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I was wondering if there was a way to stream sound over a LAN. Can I have a client app connect to a server app and then receive a stream of sound from it. I'm sure it can be done, just not sure where to even start. Any suggestions? I was looking to do this with c#.

I am not asking anyone to write it for me, just some on ideas or tricks that you may know, of just references or suggestions you may have.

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5 Answers 5

Another option could be to have your own Shoutcast server and play that audio on the client after capturing it with a ShoutcastStream Class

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+1 This seems like the best option so far, I am headed in this direction for now. –  Gabe Jun 15 '09 at 13:15

I believe you could use Windows media player on the client.

We use winmm.dll to play some music in one of our applications. And since the media player supports streaming you could probably solve your problem with a bit of fiddling.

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Though not C#, would this be an option? Netcat, mpg123, and rawplay create a solution. The author of this article serves audio from one machine to another.

$(audioclient1):~$ nc -l -p 2345 | rawplay
$(audioserver):~$ mpg123 -s *.mp3 | nc (audioclient1) 2345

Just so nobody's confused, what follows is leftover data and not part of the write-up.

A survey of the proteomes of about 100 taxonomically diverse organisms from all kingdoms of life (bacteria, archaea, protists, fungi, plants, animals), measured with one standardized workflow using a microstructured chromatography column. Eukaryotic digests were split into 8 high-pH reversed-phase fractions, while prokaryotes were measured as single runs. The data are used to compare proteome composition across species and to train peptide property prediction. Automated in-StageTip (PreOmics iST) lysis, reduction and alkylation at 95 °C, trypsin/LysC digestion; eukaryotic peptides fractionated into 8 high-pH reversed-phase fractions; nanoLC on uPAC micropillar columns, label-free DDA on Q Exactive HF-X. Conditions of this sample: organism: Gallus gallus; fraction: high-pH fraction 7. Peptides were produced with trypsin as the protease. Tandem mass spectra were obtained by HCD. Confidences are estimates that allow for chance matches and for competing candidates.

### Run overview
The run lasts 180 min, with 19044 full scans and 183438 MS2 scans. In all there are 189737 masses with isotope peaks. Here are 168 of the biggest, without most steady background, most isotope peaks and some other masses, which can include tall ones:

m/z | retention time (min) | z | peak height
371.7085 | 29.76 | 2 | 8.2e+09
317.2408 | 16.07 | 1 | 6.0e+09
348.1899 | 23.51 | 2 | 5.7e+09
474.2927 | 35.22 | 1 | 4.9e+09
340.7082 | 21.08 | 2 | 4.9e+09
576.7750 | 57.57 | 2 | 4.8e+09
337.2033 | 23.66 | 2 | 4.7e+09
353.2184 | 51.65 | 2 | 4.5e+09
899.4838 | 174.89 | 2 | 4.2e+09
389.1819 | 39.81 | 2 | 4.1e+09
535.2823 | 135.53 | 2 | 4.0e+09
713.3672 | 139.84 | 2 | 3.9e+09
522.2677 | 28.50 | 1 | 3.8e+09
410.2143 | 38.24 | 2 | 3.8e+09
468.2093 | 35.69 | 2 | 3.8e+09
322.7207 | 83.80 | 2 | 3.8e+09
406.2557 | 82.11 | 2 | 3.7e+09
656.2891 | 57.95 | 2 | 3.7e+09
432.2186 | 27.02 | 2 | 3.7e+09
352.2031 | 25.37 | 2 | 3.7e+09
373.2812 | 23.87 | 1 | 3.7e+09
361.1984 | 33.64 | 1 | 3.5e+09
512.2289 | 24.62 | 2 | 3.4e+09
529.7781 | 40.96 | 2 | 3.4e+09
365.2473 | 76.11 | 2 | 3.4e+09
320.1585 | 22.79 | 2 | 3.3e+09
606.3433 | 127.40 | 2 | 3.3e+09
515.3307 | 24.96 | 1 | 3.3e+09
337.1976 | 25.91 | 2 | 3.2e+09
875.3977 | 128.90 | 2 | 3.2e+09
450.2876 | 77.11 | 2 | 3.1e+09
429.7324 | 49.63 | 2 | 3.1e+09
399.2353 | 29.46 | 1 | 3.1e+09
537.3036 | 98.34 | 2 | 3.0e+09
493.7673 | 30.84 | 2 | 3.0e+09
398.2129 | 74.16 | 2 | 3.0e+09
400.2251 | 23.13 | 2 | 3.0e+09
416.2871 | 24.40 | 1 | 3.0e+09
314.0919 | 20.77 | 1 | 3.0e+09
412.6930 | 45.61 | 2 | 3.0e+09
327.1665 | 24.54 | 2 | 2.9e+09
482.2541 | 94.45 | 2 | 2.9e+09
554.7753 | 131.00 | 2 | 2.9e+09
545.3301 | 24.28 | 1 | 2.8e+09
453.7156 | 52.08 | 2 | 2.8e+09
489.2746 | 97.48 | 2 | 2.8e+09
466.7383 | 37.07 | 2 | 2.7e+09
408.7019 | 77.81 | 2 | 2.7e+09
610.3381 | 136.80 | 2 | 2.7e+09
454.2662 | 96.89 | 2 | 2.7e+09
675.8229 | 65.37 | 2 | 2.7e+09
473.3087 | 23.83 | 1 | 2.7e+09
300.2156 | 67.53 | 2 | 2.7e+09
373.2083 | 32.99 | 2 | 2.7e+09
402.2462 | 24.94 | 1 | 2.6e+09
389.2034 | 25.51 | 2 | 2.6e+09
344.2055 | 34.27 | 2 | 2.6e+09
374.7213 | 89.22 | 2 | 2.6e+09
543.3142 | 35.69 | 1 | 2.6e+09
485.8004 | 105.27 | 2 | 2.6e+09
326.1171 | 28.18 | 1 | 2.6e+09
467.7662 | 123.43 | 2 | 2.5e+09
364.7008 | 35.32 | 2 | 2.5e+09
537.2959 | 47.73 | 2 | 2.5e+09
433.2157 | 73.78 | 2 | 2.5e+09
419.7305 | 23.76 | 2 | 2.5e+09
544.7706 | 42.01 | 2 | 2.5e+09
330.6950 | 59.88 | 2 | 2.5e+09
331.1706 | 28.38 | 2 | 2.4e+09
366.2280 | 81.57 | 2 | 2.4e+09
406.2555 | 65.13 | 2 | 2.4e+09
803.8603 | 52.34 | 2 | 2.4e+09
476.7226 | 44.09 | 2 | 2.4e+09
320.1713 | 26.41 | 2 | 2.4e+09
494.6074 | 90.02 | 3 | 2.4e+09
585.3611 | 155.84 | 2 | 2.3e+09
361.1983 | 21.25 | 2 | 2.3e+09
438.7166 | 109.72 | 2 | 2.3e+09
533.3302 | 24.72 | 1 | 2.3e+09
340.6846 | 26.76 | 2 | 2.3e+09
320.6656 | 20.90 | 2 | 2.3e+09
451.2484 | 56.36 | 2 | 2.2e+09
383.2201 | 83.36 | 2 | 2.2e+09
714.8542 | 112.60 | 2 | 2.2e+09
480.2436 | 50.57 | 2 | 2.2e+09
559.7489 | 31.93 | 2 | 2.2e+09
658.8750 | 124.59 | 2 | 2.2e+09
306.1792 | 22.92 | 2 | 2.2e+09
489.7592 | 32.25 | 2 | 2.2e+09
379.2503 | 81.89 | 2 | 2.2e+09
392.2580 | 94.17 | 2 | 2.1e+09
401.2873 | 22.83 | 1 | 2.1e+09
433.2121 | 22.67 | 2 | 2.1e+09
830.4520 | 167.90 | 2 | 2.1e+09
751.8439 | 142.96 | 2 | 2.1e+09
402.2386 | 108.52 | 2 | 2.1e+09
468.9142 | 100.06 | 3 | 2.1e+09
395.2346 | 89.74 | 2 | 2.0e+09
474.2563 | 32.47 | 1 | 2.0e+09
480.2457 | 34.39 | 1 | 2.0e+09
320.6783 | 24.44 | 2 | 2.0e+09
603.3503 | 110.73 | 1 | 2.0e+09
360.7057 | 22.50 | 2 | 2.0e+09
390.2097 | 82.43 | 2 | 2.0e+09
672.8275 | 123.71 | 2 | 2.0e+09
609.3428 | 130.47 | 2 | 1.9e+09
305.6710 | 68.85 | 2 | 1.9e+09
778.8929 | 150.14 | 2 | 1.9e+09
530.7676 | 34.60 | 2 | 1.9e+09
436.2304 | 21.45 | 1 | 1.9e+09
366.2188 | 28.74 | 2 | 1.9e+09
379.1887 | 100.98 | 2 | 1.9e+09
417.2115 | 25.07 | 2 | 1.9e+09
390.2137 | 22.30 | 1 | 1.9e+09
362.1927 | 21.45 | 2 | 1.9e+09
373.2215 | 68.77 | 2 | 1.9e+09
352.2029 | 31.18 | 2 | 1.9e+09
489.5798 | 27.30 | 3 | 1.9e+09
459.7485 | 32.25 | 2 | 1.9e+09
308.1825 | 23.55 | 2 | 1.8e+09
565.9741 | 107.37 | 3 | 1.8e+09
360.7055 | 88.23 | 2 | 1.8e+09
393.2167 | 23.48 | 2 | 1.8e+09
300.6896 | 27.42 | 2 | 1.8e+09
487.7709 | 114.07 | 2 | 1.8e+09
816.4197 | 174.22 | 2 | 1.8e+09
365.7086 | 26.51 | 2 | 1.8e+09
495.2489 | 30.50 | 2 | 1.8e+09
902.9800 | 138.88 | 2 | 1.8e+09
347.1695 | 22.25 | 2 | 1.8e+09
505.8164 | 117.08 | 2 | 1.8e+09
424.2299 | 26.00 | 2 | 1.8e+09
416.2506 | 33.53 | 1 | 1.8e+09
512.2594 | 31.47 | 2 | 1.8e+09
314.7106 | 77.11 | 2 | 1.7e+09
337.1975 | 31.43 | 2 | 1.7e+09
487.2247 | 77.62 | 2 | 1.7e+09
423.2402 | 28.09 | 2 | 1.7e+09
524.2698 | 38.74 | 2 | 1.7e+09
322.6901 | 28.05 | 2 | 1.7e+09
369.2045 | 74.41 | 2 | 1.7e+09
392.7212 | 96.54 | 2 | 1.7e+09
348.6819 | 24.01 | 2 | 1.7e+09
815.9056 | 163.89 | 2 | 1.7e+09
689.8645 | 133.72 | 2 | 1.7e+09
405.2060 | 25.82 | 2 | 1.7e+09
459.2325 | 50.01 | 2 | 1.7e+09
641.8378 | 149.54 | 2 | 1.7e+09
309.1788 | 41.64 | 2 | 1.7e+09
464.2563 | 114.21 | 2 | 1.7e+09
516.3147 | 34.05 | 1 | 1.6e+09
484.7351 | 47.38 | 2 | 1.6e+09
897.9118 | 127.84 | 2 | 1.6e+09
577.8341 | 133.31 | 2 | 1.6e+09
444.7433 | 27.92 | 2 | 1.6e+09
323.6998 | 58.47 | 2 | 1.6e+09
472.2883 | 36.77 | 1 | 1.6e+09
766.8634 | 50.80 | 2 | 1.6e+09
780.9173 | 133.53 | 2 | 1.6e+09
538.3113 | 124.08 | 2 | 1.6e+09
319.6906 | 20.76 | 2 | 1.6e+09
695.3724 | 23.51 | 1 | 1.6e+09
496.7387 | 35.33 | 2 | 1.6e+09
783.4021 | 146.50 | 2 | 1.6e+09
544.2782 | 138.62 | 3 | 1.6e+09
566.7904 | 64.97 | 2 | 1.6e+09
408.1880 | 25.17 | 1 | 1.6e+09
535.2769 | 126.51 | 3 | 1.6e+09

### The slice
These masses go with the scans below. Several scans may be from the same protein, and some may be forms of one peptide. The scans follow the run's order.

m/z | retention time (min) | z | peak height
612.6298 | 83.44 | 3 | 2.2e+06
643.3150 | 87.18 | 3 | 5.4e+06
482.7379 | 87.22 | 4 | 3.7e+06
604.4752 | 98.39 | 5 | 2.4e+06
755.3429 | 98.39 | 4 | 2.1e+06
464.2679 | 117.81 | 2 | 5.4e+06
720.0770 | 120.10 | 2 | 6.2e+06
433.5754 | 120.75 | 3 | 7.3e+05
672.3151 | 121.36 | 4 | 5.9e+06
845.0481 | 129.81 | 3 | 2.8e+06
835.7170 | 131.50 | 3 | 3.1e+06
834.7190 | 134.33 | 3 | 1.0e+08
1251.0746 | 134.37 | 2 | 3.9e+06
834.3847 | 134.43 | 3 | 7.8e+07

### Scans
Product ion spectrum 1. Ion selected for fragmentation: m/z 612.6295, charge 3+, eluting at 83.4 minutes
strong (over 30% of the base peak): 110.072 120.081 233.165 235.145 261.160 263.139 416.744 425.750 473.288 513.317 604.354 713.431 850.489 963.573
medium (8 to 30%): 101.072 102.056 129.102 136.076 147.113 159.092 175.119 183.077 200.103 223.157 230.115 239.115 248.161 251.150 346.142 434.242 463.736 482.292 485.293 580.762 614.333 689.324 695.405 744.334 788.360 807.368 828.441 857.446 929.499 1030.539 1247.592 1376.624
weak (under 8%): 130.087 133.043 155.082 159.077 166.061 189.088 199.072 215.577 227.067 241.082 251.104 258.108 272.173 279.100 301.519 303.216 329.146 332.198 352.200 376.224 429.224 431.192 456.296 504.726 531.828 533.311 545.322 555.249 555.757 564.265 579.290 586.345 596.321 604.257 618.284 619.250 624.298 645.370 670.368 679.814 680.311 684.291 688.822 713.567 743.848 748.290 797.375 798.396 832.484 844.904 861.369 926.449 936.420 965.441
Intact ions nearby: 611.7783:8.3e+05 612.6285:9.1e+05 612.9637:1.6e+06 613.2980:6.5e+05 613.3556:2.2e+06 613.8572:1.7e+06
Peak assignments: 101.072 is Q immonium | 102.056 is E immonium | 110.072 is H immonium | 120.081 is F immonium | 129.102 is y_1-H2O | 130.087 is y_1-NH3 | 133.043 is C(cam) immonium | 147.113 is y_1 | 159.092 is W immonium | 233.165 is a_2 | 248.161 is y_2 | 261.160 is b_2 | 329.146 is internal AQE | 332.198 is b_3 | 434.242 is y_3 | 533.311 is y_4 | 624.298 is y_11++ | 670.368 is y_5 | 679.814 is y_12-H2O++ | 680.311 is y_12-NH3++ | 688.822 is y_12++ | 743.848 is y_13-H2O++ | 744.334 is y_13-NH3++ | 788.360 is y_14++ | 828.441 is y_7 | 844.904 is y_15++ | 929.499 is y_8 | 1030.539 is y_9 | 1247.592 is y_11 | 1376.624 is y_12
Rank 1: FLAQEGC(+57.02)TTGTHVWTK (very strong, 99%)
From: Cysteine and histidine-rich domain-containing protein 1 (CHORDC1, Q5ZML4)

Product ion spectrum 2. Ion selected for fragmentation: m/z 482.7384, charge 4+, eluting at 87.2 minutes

Later in the article, he shows how to use named pipes, serving audio to 6 machines on his LAN.

"use and abuse of pipes with audio data" http://www.debian-administration.org/articles/145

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You probably want to implement RTSP, the standard "Real Time Streaming Protocol". According to MSDN, Silverlight kind-of-supports it (and several Windows Media Audio formats). However, the best-known open source libraries for RTSP are C++ -- maybe you can call them from your C# code?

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This is not a c# solution but may help with making a decision on what to use. http://pulseaudio.org/ is used in a few linux distros now and you can install it on windows as well.

From http://pulseaudio.org/wiki/WikiStart#Whatisit

PulseAudio is a sound server for POSIX and Win32 systems. A sound server is basically a proxy for your sound applications. It allows you to do advanced operations on your sound data as it passes between your application and your hardware. Things like transferring the audio to a different machine, changing the sample format or channel count and mixing several sounds into one are easily achieved using a sound server.

PulseAudio has been tested on Linux, Solaris, FreeBSD, NetBSD, Windows 2000 and Windows XP. It should also run on all other POSIX and Windows systems, but may require new backends to handle their sound systems.

Might be a good option depending on your scenario...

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